Sunday, September 3, 2017

Building a smart mirror

In this article, I will tell you about my summer project 2017: Building a smart mirror.




What is a smart mirror?


A mirror shows just a reflection of what ever is in front of it, while a monitor on the other side can show information, regardless of what kind they are. A smart mirror finally tries to combine both of them, showing the reflection of objects or persons in front of them and information at the same time.
The idea of a smart mirror is nothing new. It is shown in some science fiction movies and shows. Also since a few years, more and more projects, startups and companies showing up offering different kinds of smart mirrors or offering building kits.


What was my intention?


I was looking for a project to do something with a Raspberry Pi for a while as I wanted to get to know this neat little computer. At some point, I just discovered a project report of Hacker House at YouTube where they build up their own smart mirror with a Raspberry Pi. They were also building the frame them self so it seemed perfect to fit for what I was looking for.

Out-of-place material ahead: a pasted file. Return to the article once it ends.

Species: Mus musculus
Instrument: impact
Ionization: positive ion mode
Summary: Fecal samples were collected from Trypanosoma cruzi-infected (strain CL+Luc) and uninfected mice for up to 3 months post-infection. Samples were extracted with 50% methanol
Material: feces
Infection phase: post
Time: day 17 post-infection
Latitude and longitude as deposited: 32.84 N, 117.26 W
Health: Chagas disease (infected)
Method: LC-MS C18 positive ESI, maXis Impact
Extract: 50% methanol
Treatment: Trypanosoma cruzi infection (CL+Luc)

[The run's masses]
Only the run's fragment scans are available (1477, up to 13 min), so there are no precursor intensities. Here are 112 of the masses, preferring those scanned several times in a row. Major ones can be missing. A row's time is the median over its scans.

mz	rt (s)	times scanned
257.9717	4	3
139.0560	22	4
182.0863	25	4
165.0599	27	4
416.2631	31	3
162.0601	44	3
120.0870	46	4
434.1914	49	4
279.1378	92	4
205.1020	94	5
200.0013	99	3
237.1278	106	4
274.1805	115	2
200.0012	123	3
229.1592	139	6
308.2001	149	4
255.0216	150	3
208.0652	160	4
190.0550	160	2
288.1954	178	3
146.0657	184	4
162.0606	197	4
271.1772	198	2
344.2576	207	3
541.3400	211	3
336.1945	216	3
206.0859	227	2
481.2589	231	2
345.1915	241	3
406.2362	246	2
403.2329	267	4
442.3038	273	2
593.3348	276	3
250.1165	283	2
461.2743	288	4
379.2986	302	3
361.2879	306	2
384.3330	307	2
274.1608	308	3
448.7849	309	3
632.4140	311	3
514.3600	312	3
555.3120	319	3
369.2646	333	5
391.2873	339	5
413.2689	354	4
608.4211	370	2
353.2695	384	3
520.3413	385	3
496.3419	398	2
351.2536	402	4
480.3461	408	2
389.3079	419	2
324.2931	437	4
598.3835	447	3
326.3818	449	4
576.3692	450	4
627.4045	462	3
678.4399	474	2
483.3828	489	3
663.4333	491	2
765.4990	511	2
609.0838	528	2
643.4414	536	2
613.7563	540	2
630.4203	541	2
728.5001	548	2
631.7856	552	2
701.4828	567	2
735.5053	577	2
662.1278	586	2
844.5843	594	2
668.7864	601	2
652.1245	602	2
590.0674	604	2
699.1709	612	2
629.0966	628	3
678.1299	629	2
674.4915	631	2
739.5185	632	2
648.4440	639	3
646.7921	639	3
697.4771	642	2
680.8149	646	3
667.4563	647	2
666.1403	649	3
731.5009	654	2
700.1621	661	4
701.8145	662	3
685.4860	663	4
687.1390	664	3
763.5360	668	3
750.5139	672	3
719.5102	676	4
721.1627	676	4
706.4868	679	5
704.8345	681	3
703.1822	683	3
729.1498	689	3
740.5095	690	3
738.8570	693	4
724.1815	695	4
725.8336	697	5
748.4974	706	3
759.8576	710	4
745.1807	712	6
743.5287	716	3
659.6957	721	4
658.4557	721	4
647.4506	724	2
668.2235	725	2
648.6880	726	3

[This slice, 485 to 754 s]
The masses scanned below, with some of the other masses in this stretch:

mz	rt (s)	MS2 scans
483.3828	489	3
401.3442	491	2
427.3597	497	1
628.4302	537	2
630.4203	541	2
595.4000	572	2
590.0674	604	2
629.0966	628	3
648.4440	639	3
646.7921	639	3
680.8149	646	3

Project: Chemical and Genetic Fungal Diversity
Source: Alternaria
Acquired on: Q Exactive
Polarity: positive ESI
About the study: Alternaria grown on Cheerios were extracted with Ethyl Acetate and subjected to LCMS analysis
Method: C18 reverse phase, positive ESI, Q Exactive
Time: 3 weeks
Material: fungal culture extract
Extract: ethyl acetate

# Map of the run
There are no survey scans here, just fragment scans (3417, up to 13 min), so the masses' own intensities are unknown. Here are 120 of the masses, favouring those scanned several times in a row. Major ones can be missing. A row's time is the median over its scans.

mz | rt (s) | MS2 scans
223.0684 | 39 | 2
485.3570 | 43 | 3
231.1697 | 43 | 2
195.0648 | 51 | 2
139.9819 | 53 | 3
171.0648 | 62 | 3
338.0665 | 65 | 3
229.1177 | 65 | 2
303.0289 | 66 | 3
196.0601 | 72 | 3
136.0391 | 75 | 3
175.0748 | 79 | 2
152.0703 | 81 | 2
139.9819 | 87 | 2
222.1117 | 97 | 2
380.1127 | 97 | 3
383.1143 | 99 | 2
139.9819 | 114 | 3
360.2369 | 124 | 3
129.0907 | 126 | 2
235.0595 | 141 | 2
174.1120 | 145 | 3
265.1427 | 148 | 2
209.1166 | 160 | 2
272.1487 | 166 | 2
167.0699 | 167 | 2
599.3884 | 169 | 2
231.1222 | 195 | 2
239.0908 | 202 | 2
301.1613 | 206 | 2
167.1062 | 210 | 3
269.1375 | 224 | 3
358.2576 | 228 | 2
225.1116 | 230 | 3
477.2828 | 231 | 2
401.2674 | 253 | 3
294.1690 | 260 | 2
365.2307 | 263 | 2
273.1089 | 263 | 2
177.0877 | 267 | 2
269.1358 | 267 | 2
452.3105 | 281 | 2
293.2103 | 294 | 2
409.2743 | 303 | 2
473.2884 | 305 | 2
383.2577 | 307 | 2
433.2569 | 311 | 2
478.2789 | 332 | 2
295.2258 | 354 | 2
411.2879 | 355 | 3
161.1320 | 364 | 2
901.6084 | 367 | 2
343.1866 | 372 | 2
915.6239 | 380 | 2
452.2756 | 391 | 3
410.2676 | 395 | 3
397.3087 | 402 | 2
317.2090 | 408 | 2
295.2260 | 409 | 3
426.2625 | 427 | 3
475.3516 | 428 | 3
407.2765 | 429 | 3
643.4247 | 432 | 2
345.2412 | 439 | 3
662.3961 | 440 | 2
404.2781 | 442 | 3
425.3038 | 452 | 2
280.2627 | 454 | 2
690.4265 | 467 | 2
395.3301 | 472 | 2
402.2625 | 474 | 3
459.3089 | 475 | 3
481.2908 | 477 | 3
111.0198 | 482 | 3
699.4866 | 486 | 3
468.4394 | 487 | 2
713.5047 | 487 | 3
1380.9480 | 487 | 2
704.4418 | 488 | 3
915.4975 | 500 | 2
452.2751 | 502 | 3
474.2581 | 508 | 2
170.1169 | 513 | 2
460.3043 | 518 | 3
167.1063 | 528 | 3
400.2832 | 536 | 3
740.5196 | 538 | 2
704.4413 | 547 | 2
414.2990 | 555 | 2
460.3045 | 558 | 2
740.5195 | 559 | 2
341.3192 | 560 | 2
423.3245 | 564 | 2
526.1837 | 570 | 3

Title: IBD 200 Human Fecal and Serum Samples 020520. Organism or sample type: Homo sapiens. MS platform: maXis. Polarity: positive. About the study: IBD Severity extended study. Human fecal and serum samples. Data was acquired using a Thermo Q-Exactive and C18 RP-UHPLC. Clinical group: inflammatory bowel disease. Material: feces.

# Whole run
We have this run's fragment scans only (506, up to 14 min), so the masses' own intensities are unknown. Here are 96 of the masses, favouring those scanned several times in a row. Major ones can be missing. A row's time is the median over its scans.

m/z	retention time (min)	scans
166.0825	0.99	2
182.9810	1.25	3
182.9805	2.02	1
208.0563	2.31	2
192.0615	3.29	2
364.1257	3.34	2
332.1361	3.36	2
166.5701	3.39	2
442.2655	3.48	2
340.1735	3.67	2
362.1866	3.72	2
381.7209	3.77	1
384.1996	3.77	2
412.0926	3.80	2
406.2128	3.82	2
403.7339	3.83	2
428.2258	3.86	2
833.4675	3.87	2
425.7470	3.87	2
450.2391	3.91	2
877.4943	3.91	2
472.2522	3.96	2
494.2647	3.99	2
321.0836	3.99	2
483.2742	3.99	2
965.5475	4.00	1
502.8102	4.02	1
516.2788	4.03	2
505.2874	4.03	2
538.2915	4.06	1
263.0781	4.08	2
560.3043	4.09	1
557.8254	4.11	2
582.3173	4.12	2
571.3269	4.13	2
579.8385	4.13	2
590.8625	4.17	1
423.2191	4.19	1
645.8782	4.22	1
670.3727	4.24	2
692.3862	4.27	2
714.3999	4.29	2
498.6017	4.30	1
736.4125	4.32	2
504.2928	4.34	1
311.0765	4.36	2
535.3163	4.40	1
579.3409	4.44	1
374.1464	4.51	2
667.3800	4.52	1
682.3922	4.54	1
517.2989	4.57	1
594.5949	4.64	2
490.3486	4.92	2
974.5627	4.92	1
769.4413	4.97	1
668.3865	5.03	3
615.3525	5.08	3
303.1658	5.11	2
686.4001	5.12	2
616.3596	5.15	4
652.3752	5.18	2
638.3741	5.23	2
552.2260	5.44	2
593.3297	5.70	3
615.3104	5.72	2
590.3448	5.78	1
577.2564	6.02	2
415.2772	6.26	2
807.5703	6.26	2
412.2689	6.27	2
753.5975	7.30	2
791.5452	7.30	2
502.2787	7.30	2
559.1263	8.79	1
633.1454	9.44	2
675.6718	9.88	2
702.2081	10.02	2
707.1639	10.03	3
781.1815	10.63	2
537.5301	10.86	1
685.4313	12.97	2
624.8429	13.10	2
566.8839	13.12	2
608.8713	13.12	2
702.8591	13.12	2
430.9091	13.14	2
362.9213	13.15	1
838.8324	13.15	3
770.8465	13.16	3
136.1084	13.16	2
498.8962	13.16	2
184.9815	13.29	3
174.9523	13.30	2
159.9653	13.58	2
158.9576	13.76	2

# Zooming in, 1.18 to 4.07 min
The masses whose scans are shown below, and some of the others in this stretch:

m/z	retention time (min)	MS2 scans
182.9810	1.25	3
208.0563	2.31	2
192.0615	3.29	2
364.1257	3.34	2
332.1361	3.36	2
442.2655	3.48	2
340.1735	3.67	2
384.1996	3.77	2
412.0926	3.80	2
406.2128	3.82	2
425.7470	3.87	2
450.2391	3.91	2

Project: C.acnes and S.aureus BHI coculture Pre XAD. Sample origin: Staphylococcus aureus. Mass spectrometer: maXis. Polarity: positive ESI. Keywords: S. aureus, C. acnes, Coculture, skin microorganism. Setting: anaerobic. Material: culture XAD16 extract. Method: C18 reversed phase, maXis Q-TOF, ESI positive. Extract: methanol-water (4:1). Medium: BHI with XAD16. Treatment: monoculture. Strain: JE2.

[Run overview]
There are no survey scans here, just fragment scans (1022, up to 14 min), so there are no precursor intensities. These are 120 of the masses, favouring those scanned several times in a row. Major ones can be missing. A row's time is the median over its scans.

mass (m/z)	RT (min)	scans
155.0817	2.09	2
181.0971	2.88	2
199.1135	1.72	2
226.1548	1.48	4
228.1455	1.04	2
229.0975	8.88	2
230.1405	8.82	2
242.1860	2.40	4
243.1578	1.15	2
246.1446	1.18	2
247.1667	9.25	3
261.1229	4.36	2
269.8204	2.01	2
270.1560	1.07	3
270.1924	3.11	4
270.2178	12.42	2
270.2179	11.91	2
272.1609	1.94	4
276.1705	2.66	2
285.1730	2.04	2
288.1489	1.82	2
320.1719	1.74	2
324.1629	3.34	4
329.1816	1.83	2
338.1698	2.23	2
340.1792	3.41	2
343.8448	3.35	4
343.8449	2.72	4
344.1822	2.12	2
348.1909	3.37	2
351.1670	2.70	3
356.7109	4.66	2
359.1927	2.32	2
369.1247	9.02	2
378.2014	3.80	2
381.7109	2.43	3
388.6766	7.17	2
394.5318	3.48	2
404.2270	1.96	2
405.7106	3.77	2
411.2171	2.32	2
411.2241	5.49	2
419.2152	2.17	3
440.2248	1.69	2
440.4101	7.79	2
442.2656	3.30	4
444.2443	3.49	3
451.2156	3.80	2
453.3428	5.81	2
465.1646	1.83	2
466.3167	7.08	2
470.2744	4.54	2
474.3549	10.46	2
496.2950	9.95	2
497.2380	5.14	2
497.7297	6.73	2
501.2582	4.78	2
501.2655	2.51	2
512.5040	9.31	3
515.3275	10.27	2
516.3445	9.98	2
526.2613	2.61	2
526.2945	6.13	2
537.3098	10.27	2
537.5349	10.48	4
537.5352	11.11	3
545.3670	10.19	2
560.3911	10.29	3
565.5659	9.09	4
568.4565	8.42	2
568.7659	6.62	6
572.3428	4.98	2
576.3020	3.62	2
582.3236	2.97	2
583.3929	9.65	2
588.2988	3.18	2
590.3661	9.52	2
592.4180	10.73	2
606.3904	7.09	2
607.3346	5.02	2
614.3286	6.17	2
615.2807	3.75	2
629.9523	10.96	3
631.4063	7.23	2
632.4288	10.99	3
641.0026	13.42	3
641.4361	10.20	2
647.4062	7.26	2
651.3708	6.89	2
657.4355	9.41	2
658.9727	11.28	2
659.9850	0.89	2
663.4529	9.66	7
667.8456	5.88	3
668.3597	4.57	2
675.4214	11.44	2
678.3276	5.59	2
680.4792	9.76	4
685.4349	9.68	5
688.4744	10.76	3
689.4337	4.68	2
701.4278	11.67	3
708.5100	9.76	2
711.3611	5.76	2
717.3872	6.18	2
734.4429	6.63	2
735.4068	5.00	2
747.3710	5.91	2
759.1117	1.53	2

Also, another reason to go for this project was, that my wife was asking for a mirror in our hall for a few years now, we just never found something we were satisfied with.

The hardware


First, I had to gather all the components required:
  • Raspberry Pi
  • A monitor
  • The frame
  • The mirror glass
  • Some cables

Raspberry Pi